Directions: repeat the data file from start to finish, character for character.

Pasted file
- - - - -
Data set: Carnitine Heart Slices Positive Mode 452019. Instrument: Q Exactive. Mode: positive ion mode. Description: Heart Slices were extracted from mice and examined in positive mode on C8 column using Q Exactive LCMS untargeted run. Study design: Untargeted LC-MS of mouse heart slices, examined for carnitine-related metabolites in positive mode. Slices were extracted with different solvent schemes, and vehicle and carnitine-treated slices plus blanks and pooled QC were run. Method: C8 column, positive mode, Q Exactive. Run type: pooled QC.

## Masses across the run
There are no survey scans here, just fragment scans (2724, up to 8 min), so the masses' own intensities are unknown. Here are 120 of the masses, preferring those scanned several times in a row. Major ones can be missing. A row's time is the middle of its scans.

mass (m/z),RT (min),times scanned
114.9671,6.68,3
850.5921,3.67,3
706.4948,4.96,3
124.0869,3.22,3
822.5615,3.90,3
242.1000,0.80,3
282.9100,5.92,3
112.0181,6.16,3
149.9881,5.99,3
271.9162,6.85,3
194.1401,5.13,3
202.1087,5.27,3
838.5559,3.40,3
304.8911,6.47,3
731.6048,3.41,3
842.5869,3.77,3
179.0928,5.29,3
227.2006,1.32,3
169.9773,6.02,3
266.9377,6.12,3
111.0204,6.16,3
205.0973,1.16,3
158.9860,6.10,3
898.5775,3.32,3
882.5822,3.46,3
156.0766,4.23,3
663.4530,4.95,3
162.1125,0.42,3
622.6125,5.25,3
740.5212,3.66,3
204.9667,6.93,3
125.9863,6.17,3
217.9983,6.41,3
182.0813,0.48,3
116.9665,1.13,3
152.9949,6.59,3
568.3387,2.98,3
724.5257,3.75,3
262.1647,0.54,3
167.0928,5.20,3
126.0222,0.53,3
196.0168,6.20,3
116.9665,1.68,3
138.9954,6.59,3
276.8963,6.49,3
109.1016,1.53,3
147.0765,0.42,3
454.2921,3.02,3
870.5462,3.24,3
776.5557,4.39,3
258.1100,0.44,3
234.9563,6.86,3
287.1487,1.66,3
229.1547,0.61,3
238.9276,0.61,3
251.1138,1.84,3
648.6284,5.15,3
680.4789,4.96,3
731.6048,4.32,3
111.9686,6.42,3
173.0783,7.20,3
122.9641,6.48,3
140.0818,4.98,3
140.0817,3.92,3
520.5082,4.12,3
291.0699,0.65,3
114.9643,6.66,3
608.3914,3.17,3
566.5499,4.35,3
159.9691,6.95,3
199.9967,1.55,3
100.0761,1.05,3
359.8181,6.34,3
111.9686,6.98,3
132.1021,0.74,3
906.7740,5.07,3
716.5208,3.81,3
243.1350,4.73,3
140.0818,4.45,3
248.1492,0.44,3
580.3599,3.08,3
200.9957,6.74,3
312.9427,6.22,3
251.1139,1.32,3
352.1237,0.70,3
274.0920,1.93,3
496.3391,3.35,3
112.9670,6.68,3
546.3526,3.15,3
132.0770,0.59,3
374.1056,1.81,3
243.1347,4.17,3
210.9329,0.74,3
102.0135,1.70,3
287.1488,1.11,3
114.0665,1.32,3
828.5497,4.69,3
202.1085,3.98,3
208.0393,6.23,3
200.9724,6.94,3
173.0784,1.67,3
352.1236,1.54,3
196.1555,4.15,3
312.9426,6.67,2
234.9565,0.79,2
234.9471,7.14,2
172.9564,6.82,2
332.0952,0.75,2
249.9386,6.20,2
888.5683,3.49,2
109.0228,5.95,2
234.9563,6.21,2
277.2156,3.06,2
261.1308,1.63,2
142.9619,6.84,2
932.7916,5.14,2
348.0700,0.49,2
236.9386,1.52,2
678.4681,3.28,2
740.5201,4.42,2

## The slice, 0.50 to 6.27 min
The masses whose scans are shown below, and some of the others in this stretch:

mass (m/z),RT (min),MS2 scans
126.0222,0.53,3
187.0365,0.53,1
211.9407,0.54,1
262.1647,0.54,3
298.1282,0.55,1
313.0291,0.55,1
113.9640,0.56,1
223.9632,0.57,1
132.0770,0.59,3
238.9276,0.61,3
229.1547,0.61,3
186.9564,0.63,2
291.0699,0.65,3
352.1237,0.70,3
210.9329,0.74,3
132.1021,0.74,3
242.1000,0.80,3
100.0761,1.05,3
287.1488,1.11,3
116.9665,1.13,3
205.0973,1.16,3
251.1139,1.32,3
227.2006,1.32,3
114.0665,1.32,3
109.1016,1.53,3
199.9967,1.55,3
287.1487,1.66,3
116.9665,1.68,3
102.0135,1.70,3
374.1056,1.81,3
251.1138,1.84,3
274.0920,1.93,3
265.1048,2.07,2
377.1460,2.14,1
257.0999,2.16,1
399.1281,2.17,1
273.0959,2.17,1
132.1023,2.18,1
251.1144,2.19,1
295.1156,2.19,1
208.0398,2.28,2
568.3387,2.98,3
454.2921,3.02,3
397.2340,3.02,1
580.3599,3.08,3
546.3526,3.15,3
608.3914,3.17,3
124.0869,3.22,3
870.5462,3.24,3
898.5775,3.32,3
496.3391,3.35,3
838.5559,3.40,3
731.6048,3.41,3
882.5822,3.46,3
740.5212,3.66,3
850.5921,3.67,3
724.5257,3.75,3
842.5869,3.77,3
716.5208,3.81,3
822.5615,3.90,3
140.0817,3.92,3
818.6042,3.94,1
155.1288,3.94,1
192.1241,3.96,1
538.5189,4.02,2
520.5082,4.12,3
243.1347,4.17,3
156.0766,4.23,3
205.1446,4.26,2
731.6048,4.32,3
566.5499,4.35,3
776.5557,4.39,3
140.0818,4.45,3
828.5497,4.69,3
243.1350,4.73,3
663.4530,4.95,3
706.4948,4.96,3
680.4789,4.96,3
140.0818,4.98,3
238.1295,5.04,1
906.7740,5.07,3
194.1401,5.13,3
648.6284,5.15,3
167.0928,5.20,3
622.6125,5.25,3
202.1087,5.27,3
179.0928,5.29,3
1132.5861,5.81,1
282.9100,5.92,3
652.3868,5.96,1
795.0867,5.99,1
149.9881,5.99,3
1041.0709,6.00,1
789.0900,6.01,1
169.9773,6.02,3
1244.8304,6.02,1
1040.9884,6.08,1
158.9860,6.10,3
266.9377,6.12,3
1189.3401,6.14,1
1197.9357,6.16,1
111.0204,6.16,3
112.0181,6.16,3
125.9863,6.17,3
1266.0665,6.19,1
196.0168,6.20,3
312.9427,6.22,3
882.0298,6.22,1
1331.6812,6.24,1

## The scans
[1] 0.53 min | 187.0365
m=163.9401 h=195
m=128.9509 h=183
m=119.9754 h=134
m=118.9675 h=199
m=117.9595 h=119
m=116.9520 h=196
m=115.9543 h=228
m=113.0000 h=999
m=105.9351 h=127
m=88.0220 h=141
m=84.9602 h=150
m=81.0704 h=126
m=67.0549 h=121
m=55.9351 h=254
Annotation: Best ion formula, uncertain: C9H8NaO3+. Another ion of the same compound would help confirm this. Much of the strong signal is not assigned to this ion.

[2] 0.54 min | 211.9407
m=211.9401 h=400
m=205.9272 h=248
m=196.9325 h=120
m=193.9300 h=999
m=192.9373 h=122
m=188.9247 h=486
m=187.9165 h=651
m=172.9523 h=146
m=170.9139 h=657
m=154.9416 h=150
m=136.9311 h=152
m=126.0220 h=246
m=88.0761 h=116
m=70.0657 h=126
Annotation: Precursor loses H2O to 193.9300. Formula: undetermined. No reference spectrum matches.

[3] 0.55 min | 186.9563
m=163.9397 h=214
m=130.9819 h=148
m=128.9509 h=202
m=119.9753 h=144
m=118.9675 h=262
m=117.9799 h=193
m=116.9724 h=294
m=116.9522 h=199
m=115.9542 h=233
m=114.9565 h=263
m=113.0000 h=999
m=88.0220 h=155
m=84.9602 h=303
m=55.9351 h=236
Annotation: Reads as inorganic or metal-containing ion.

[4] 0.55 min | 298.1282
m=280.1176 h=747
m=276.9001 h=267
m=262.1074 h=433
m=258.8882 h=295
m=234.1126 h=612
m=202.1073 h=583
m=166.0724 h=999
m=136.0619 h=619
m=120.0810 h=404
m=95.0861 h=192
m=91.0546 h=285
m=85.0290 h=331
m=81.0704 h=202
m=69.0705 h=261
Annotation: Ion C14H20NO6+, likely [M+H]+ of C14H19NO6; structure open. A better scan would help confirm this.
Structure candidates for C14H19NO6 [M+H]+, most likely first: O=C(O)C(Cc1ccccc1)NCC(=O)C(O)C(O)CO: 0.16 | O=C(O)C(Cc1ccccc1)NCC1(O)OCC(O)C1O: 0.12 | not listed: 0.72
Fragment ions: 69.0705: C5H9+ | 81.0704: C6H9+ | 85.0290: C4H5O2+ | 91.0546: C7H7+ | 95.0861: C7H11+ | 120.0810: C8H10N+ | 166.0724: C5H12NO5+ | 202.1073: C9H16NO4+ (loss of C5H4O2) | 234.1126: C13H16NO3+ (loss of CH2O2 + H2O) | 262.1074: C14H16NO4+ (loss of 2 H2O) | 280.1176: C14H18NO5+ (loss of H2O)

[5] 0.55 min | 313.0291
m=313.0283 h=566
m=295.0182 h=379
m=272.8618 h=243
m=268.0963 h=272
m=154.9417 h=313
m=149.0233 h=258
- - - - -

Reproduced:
Data set: Carnitine Heart Slices Positive Mode 452019. Instrument: Q Exactive. Mode: positive ion mode. Description: Heart Slices were extracted from mice and examined in positive mode on C8 column using Q Exactive LCMS untargeted run. Study design: Untargeted LC-MS of mouse heart slices, examined for carnitine-related metabolites in positive mode. Slices were extracted with different solvent schemes, and vehicle and carnitine-treated slices plus blanks and pooled QC were run. Method: C8 column, positive mode, Q Exactive. Run type: pooled QC.

## Masses across the run
There are no survey scans here, just fragment scans (2724, up to 8 min), so the masses' own intensities are unknown. Here are 120 of the masses, preferring those scanned several times in a row. Major ones can be missing. A row's time is the middle of its scans.

mass (m/z),RT (min),times scanned
114.9671,6.68,3
850.5921,3.67,3
706.4948,4.96,3
124.0869,3.22,3
822.5615,3.90,3
242.1000,0.80,3
282.9100,5.92,3
112.0181,6.16,3
149.9881,5.99,3
271.9162,6.85,3
194.1401,5.13,3
202.1087,5.27,3
838.5559,3.40,3
304.8911,6.47,3
731.6048,3.41,3
842.5869,3.77,3
179.0928,5.29,3
227.2006,1.32,3
169.9773,6.02,3
266.9377,6.12,3
111.0204,6.16,3
205.0973,1.16,3
158.9860,6.10,3
898.5775,3.32,3
882.5822,3.46,3
156.0766,4.23,3
663.4530,4.95,3
162.1125,0.42,3
622.6125,5.25,3
740.5212,3.66,3
204.9667,6.93,3
125.9863,6.17,3
217.9983,6.41,3
182.0813,0.48,3
116.9665,1.13,3
152.9949,6.59,3
568.3387,2.98,3
724.5257,3.75,3
262.1647,0.54,3
167.0928,5.20,3
126.0222,0.53,3
196.0168,6.20,3
116.9665,1.68,3
138.9954,6.59,3
276.8963,6.49,3
109.1016,1.53,3
147.0765,0.42,3
454.2921,3.02,3
870.5462,3.24,3
776.5557,4.39,3
258.1100,0.44,3
234.9563,6.86,3
287.1487,1.66,3
229.1547,0.61,3
238.9276,0.61,3
251.1138,1.84,3
648.6284,5.15,3
680.4789,4.96,3
731.6048,4.32,3
111.9686,6.42,3
173.0783,7.20,3
122.9641,6.48,3
140.0818,4.98,3
140.0817,3.92,3
520.5082,4.12,3
291.0699,0.65,3
114.9643,6.66,3
608.3914,3.17,3
566.5499,4.35,3
159.9691,6.95,3
199.9967,1.55,3
100.0761,1.05,3
359.8181,6.34,3
111.9686,6.98,3
132.1021,0.74,3
906.7740,5.07,3
716.5208,3.81,3
243.1350,4.73,3
140.0818,4.45,3
248.1492,0.44,3
580.3599,3.08,3
200.9957,6.74,3
312.9427,6.22,3
251.1139,1.32,3
352.1237,0.70,3
274.0920,1.93,3
496.3391,3.35,3
112.9670,6.68,3
546.3526,3.15,3
132.0770,0.59,3
374.1056,1.81,3
243.1347,4.17,3
210.9329,0.74,3
102.0135,1.70,3
287.1488,1.11,3
114.0665,1.32,3
828.5497,4.69,3
202.1085,3.98,3
208.0393,6.23,3
200.9724,6.94,3
173.0784,1.67,3
352.1236,1.54,3
196.1555,4.15,3
312.9426,6.67,2
234.9565,0.79,2
234.9471,7.14,2
172.9564,6.82,2
332.0952,0.75,2
249.9386,6.20,2
888.5683,3.49,2
109.0228,5.95,2
234.9563,6.21,2
277.2156,3.06,2
261.1308,1.63,2
142.9619,6.84,2
932.7916,5.14,2
348.0700,0.49,2
236.9386,1.52,2
678.4681,3.28,2
740.5201,4.42,2

## The slice, 0.50 to 6.27 min
The masses whose scans are shown below, and some of the others in this stretch:

mass (m/z),RT (min),MS2 scans
126.0222,0.53,3
187.0365,0.53,1
211.9407,0.54,1
262.1647,0.54,3
298.1282,0.55,1
313.0291,0.55,1
113.9640,0.56,1
223.9632,0.57,1
132.0770,0.59,3
238.9276,0.61,3
229.1547,0.61,3
186.9564,0.63,2
291.0699,0.65,3
352.1237,0.70,3
210.9329,0.74,3
132.1021,0.74,3
242.1000,0.80,3
100.0761,1.05,3
287.1488,1.11,3
116.9665,1.13,3
205.0973,1.16,3
251.1139,1.32,3
227.2006,1.32,3
114.0665,1.32,3
109.1016,1.53,3
199.9967,1.55,3
287.1487,1.66,3
116.9665,1.68,3
102.0135,1.70,3
374.1056,1.81,3
251.1138,1.84,3
274.0920,1.93,3
265.1048,2.07,2
377.1460,2.14,1
257.0999,2.16,1
399.1281,2.17,1
273.0959,2.17,1
132.1023,2.18,1
251.1144,2.19,1
295.1156,2.19,1
208.0398,2.28,2
568.3387,2.98,3
454.2921,3.02,3
397.2340,3.02,1
580.3599,3.08,3
546.3526,3.15,3
608.3914,3.17,3
124.0869,3.22,3
870.5462,3.24,3
898.5775,3.32,3
496.3391,3.35,3
838.5559,3.40,3
731.6048,3.41,3
882.5822,3.46,3
740.5212,3.66,3
850.5921,3.67,3
724.5257,3.75,3
842.5869,3.77,3
716.5208,3.81,3
822.5615,3.90,3
140.0817,3.92,3
818.6042,3.94,1
155.1288,3.94,1
192.1241,3.96,1
538.5189,4.02,2
520.5082,4.12,3
243.1347,4.17,3
156.0766,4.23,3
205.1446,4.26,2
731.6048,4.32,3
566.5499,4.35,3
776.5557,4.39,3
140.0818,4.45,3
828.5497,4.69,3
243.1350,4.73,3
663.4530,4.95,3
706.4948,4.96,3
680.4789,4.96,3
140.0818,4.98,3
238.1295,5.04,1
906.7740,5.07,3
194.1401,5.13,3
648.6284,5.15,3
167.0928,5.20,3
622.6125,5.25,3
202.1087,5.27,3
179.0928,5.29,3
1132.5861,5.81,1
282.9100,5.92,3
652.3868,5.96,1
795.0867,5.99,1
149.9881,5.99,3
1041.0709,6.00,1
789.0900,6.01,1
169.9773,6.02,3
1244.8304,6.02,1
1040.9884,6.08,1
158.9860,6.10,3
266.9377,6.12,3
1189.3401,6.14,1
1197.9357,6.16,1
111.0204,6.16,3
112.0181,6.16,3
125.9863,6.17,3
1266.0665,6.19,1
196.0168,6.20,3
312.9427,6.22,3
882.0298,6.22,1
1331.6812,6.24,1

## The scans
[1] 0.53 min | 187.0365
m=163.9401 h=195
m=128.9509 h=183
m=119.9754 h=134
m=118.9675 h=199
m=117.9595 h=119
m=116.9520 h=196
m=115.9543 h=228
m=113.0000 h=999
m=105.9351 h=127
m=88.0220 h=141
m=84.9602 h=150
m=81.0704 h=126
m=67.0549 h=121
m=55.9351 h=254
Annotation: Best ion formula, uncertain: C9H8NaO3+. Another ion of the same compound would help confirm this. Much of the strong signal is not assigned to this ion.

[2] 0.54 min | 211.9407
m=211.9401 h=400
m=205.9272 h=248
m=196.9325 h=120
m=193.9300 h=999
m=192.9373 h=122
m=188.9247 h=486
m=187.9165 h=651
m=172.9523 h=146
m=170.9139 h=657
m=154.9416 h=150
m=136.9311 h=152
m=126.0220 h=246
m=88.0761 h=116
m=70.0657 h=126
Annotation: Precursor loses H2O to 193.9300. Formula: undetermined. No reference spectrum matches.

[3] 0.55 min | 186.9563
m=163.9397 h=214
m=130.9819 h=148
m=128.9509 h=202
m=119.9753 h=144
m=118.9675 h=262
m=117.9799 h=193
m=116.9724 h=294
m=116.9522 h=199
m=115.9542 h=233
m=114.9565 h=263
m=113.0000 h=999
m=88.0220 h=155
m=84.9602 h=303
m=55.9351 h=236
Annotation: Reads as inorganic or metal-containing ion.

[4] 0.55 min | 298.1282
m=280.1176 h=747
m=276.9001 h=267
m=262.1074 h=433
m=258.8882 h=295
m=234.1126 h=612
m=202.1073 h=583
m=166.0724 h=999
m=136.0619 h=619
m=120.0810 h=404
m=95.0861 h=192
m=91.0546 h=285
m=85.0290 h=331
m=81.0704 h=202
m=69.0705 h=261
Annotation: Ion C14H20NO6+, likely [M+H]+ of C14H19NO6; structure open. A better scan would help confirm this.
Structure candidates for C14H19NO6 [M+H]+, most likely first: O=C(O)C(Cc1ccccc1)NCC(=O)C(O)C(O)CO: 0.16 | O=C(O)C(Cc1ccccc1)NCC1(O)OCC(O)C1O: 0.12 | not listed: 0.72
Fragment ions: 69.0705: C5H9+ | 81.0704: C6H9+ | 85.0290: C4H5O2+ | 91.0546: C7H7+ | 95.0861: C7H11+ | 120.0810: C8H10N+ | 166.0724: C5H12NO5+ | 202.1073: C9H16NO4+ (loss of C5H4O2) | 234.1126: C13H16NO3+ (loss of CH2O2 + H2O) | 262.1074: C14H16NO4+ (loss of 2 H2O) | 280.1176: C14H18NO5+ (loss of H2O)

[5] 0.55 min | 313.0291
m=313.0283 h=566
m=295.0182 h=379
m=272.8618 h=243
m=268.0963 h=272
m=154.9417 h=313
m=149.0233 h=258